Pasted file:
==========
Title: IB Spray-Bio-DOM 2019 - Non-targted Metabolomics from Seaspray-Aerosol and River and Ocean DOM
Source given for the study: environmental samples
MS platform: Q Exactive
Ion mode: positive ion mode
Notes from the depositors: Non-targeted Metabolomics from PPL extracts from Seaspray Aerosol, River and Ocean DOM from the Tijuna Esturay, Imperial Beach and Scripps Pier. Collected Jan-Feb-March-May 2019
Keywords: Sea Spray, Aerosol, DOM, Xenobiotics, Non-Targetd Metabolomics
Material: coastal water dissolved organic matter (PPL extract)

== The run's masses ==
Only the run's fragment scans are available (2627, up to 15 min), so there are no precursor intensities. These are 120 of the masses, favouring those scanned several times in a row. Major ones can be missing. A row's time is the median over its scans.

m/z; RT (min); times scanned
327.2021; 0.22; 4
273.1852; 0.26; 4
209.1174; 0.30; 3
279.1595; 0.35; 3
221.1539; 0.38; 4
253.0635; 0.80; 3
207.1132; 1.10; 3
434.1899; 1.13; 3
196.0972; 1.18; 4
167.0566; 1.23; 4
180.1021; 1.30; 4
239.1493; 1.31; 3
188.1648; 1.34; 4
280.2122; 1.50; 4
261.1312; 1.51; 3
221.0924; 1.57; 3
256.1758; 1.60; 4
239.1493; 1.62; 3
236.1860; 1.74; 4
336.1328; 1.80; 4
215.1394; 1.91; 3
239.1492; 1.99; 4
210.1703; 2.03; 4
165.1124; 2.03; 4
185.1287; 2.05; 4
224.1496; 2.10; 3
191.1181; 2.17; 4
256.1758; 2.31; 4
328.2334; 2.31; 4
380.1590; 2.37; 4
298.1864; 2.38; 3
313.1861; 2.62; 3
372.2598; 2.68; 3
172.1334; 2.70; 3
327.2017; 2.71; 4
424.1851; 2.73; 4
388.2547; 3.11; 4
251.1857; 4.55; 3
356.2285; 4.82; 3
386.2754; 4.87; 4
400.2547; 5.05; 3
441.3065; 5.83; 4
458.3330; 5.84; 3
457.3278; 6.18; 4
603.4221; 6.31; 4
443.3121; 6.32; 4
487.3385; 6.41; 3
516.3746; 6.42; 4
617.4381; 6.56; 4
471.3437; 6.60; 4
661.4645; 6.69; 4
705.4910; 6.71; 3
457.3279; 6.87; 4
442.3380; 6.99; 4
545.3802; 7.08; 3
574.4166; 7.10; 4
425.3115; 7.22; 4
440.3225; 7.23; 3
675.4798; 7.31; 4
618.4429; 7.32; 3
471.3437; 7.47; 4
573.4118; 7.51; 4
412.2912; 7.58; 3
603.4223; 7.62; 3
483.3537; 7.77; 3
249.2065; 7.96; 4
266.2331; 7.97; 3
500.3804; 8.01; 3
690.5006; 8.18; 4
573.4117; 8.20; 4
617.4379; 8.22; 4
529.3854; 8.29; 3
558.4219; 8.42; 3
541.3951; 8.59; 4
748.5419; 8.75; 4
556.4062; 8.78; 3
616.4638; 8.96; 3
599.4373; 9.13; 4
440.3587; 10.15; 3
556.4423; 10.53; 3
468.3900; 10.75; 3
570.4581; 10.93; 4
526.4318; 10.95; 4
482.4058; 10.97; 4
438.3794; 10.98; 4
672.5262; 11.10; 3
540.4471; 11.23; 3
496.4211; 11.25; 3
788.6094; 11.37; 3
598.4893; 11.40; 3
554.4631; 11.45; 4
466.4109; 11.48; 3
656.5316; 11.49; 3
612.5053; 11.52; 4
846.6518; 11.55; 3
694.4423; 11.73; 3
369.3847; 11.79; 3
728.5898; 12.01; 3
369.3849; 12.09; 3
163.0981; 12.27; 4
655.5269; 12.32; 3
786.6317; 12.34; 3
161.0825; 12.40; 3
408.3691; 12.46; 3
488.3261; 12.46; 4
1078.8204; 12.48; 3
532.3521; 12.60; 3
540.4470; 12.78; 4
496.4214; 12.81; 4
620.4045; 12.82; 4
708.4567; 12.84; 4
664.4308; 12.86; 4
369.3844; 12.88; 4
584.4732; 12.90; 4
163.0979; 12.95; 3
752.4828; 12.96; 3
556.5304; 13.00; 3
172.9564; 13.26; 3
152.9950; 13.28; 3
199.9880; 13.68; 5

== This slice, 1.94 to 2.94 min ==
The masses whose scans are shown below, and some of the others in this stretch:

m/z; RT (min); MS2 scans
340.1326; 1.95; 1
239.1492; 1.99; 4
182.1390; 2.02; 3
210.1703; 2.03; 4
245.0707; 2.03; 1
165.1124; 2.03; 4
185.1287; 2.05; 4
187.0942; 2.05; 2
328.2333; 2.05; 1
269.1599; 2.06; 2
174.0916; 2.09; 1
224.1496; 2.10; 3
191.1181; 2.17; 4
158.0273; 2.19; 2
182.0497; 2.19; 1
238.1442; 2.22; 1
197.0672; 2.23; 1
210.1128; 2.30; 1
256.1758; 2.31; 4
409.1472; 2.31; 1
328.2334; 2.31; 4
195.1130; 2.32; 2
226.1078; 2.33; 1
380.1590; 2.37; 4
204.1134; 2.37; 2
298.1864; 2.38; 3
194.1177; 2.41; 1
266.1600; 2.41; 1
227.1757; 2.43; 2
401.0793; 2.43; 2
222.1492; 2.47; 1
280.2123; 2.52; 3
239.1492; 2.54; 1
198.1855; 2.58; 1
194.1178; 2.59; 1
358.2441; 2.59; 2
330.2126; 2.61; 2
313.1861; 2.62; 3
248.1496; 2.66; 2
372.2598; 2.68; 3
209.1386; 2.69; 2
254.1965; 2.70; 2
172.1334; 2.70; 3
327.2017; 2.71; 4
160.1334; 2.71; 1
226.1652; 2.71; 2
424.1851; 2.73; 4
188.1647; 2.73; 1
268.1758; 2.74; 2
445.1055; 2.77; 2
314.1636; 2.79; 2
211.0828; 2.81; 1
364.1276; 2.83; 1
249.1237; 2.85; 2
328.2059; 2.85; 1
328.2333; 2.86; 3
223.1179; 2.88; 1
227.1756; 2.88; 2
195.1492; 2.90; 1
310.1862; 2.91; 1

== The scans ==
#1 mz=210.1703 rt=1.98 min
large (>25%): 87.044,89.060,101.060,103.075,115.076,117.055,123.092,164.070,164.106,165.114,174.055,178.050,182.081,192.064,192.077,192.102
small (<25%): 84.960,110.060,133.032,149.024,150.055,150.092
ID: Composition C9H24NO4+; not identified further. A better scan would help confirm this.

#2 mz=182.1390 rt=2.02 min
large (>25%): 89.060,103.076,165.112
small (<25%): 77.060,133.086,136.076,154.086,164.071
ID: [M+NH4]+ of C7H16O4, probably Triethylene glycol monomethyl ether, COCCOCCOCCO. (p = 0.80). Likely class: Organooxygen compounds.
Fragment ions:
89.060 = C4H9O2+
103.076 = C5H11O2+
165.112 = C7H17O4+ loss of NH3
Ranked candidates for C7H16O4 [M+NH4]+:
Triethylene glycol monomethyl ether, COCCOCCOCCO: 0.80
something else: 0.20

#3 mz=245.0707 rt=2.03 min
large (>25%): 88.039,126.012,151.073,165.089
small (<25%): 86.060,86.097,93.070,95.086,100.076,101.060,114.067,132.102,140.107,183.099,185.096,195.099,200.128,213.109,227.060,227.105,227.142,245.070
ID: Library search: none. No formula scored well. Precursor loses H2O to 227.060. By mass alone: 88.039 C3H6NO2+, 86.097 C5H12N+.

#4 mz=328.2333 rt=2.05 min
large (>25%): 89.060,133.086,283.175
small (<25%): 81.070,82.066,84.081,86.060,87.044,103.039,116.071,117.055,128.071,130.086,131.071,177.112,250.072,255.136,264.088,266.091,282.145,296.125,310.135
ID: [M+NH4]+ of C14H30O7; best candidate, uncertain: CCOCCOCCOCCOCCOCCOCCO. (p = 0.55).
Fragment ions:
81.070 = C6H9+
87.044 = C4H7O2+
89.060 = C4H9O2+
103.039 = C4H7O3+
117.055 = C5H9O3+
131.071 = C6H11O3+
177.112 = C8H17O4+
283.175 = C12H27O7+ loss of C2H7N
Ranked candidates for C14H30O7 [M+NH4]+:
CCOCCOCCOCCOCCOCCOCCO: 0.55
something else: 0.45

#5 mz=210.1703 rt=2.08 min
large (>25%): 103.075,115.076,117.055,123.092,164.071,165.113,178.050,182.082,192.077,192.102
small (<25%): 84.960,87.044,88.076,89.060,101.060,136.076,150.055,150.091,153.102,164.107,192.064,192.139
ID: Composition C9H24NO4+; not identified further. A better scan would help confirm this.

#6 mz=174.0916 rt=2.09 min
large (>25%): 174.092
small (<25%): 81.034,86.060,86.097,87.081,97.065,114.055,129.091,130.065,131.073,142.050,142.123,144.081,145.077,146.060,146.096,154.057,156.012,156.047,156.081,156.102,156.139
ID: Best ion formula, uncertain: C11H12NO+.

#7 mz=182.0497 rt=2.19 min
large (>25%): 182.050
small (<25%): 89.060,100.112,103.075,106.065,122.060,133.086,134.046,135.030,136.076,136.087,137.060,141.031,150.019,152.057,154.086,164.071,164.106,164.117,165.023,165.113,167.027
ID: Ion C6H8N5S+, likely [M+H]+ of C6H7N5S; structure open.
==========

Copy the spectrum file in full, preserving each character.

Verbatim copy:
Title: IB Spray-Bio-DOM 2019 - Non-targted Metabolomics from Seaspray-Aerosol and River and Ocean DOM
Source given for the study: environmental samples
MS platform: Q Exactive
Ion mode: positive ion mode
Notes from the depositors: Non-targeted Metabolomics from PPL extracts from Seaspray Aerosol, River and Ocean DOM from the Tijuna Esturay, Imperial Beach and Scripps Pier. Collected Jan-Feb-March-May 2019
Keywords: Sea Spray, Aerosol, DOM, Xenobiotics, Non-Targetd Metabolomics
Material: coastal water dissolved organic matter (PPL extract)

== The run's masses ==
Only the run's fragment scans are available (2627, up to 15 min), so there are no precursor intensities. These are 120 of the masses, favouring those scanned several times in a row. Major ones can be missing. A row's time is the median over its scans.

m/z; RT (min); times scanned
327.2021; 0.22; 4
273.1852; 0.26; 4
209.1174; 0.30; 3
279.1595; 0.35; 3
221.1539; 0.38; 4
253.0635; 0.80; 3
207.1132; 1.10; 3
434.1899; 1.13; 3
196.0972; 1.18; 4
167.0566; 1.23; 4
180.1021; 1.30; 4
239.1493; 1.31; 3
188.1648; 1.34; 4
280.2122; 1.50; 4
261.1312; 1.51; 3
221.0924; 1.57; 3
256.1758; 1.60; 4
239.1493; 1.62; 3
236.1860; 1.74; 4
336.1328; 1.80; 4
215.1394; 1.91; 3
239.1492; 1.99; 4
210.1703; 2.03; 4
165.1124; 2.03; 4
185.1287; 2.05; 4
224.1496; 2.10; 3
191.1181; 2.17; 4
256.1758; 2.31; 4
328.2334; 2.31; 4
380.1590; 2.37; 4
298.1864; 2.38; 3
313.1861; 2.62; 3
372.2598; 2.68; 3
172.1334; 2.70; 3
327.2017; 2.71; 4
424.1851; 2.73; 4
388.2547; 3.11; 4
251.1857; 4.55; 3
356.2285; 4.82; 3
386.2754; 4.87; 4
400.2547; 5.05; 3
441.3065; 5.83; 4
458.3330; 5.84; 3
457.3278; 6.18; 4
603.4221; 6.31; 4
443.3121; 6.32; 4
487.3385; 6.41; 3
516.3746; 6.42; 4
617.4381; 6.56; 4
471.3437; 6.60; 4
661.4645; 6.69; 4
705.4910; 6.71; 3
457.3279; 6.87; 4
442.3380; 6.99; 4
545.3802; 7.08; 3
574.4166; 7.10; 4
425.3115; 7.22; 4
440.3225; 7.23; 3
675.4798; 7.31; 4
618.4429; 7.32; 3
471.3437; 7.47; 4
573.4118; 7.51; 4
412.2912; 7.58; 3
603.4223; 7.62; 3
483.3537; 7.77; 3
249.2065; 7.96; 4
266.2331; 7.97; 3
500.3804; 8.01; 3
690.5006; 8.18; 4
573.4117; 8.20; 4
617.4379; 8.22; 4
529.3854; 8.29; 3
558.4219; 8.42; 3
541.3951; 8.59; 4
748.5419; 8.75; 4
556.4062; 8.78; 3
616.4638; 8.96; 3
599.4373; 9.13; 4
440.3587; 10.15; 3
556.4423; 10.53; 3
468.3900; 10.75; 3
570.4581; 10.93; 4
526.4318; 10.95; 4
482.4058; 10.97; 4
438.3794; 10.98; 4
672.5262; 11.10; 3
540.4471; 11.23; 3
496.4211; 11.25; 3
788.6094; 11.37; 3
598.4893; 11.40; 3
554.4631; 11.45; 4
466.4109; 11.48; 3
656.5316; 11.49; 3
612.5053; 11.52; 4
846.6518; 11.55; 3
694.4423; 11.73; 3
369.3847; 11.79; 3
728.5898; 12.01; 3
369.3849; 12.09; 3
163.0981; 12.27; 4
655.5269; 12.32; 3
786.6317; 12.34; 3
161.0825; 12.40; 3
408.3691; 12.46; 3
488.3261; 12.46; 4
1078.8204; 12.48; 3
532.3521; 12.60; 3
540.4470; 12.78; 4
496.4214; 12.81; 4
620.4045; 12.82; 4
708.4567; 12.84; 4
664.4308; 12.86; 4
369.3844; 12.88; 4
584.4732; 12.90; 4
163.0979; 12.95; 3
752.4828; 12.96; 3
556.5304; 13.00; 3
172.9564; 13.26; 3
152.9950; 13.28; 3
199.9880; 13.68; 5

== This slice, 1.94 to 2.94 min ==
The masses whose scans are shown below, and some of the others in this stretch:

m/z; RT (min); MS2 scans
340.1326; 1.95; 1
239.1492; 1.99; 4
182.1390; 2.02; 3
210.1703; 2.03; 4
245.0707; 2.03; 1
165.1124; 2.03; 4
185.1287; 2.05; 4
187.0942; 2.05; 2
328.2333; 2.05; 1
269.1599; 2.06; 2
174.0916; 2.09; 1
224.1496; 2.10; 3
191.1181; 2.17; 4
158.0273; 2.19; 2
182.0497; 2.19; 1
238.1442; 2.22; 1
197.0672; 2.23; 1
210.1128; 2.30; 1
256.1758; 2.31; 4
409.1472; 2.31; 1
328.2334; 2.31; 4
195.1130; 2.32; 2
226.1078; 2.33; 1
380.1590; 2.37; 4
204.1134; 2.37; 2
298.1864; 2.38; 3
194.1177; 2.41; 1
266.1600; 2.41; 1
227.1757; 2.43; 2
401.0793; 2.43; 2
222.1492; 2.47; 1
280.2123; 2.52; 3
239.1492; 2.54; 1
198.1855; 2.58; 1
194.1178; 2.59; 1
358.2441; 2.59; 2
330.2126; 2.61; 2
313.1861; 2.62; 3
248.1496; 2.66; 2
372.2598; 2.68; 3
209.1386; 2.69; 2
254.1965; 2.70; 2
172.1334; 2.70; 3
327.2017; 2.71; 4
160.1334; 2.71; 1
226.1652; 2.71; 2
424.1851; 2.73; 4
188.1647; 2.73; 1
268.1758; 2.74; 2
445.1055; 2.77; 2
314.1636; 2.79; 2
211.0828; 2.81; 1
364.1276; 2.83; 1
249.1237; 2.85; 2
328.2059; 2.85; 1
328.2333; 2.86; 3
223.1179; 2.88; 1
227.1756; 2.88; 2
195.1492; 2.90; 1
310.1862; 2.91; 1

== The scans ==
#1 mz=210.1703 rt=1.98 min
large (>25%): 87.044,89.060,101.060,103.075,115.076,117.055,123.092,164.070,164.106,165.114,174.055,178.050,182.081,192.064,192.077,192.102
small (<25%): 84.960,110.060,133.032,149.024,150.055,150.092
ID: Composition C9H24NO4+; not identified further. A better scan would help confirm this.

#2 mz=182.1390 rt=2.02 min
large (>25%): 89.060,103.076,165.112
small (<25%): 77.060,133.086,136.076,154.086,164.071
ID: [M+NH4]+ of C7H16O4, probably Triethylene glycol monomethyl ether, COCCOCCOCCO. (p = 0.80). Likely class: Organooxygen compounds.
Fragment ions:
89.060 = C4H9O2+
103.076 = C5H11O2+
165.112 = C7H17O4+ loss of NH3
Ranked candidates for C7H16O4 [M+NH4]+:
Triethylene glycol monomethyl ether, COCCOCCOCCO: 0.80
something else: 0.20

#3 mz=245.0707 rt=2.03 min
large (>25%): 88.039,126.012,151.073,165.089
small (<25%): 86.060,86.097,93.070,95.086,100.076,101.060,114.067,132.102,140.107,183.099,185.096,195.099,200.128,213.109,227.060,227.105,227.142,245.070
ID: Library search: none. No formula scored well. Precursor loses H2O to 227.060. By mass alone: 88.039 C3H6NO2+, 86.097 C5H12N+.

#4 mz=328.2333 rt=2.05 min
large (>25%): 89.060,133.086,283.175
small (<25%): 81.070,82.066,84.081,86.060,87.044,103.039,116.071,117.055,128.071,130.086,131.071,177.112,250.072,255.136,264.088,266.091,282.145,296.125,310.135
ID: [M+NH4]+ of C14H30O7; best candidate, uncertain: CCOCCOCCOCCOCCOCCOCCO. (p = 0.55).
Fragment ions:
81.070 = C6H9+
87.044 = C4H7O2+
89.060 = C4H9O2+
103.039 = C4H7O3+
117.055 = C5H9O3+
131.071 = C6H11O3+
177.112 = C8H17O4+
283.175 = C12H27O7+ loss of C2H7N
Ranked candidates for C14H30O7 [M+NH4]+:
CCOCCOCCOCCOCCOCCOCCO: 0.55
something else: 0.45

#5 mz=210.1703 rt=2.08 min
large (>25%): 103.075,115.076,117.055,123.092,164.071,165.113,178.050,182.082,192.077,192.102
small (<25%): 84.960,87.044,88.076,89.060,101.060,136.076,150.055,150.091,153.102,164.107,192.064,192.139
ID: Composition C9H24NO4+; not identified further. A better scan would help confirm this.

#6 mz=174.0916 rt=2.09 min
large (>25%): 174.092
small (<25%): 81.034,86.060,86.097,87.081,97.065,114.055,129.091,130.065,131.073,142.050,142.123,144.081,145.077,146.060,146.096,154.057,156.012,156.047,156.081,156.102,156.139
ID: Best ion formula, uncertain: C11H12NO+.

#7 mz=182.0497 rt=2.19 min
large (>25%): 182.050
small (<25%): 89.060,100.112,103.075,106.065,122.060,133.086,134.046,135.030,136.076,136.087,137.060,141.031,150.019,152.057,154.086,164.071,164.106,164.117,165.023,165.113,167.027
ID: Ion C6H8N5S+, likely [M+H]+ of C6H7N5S; structure open.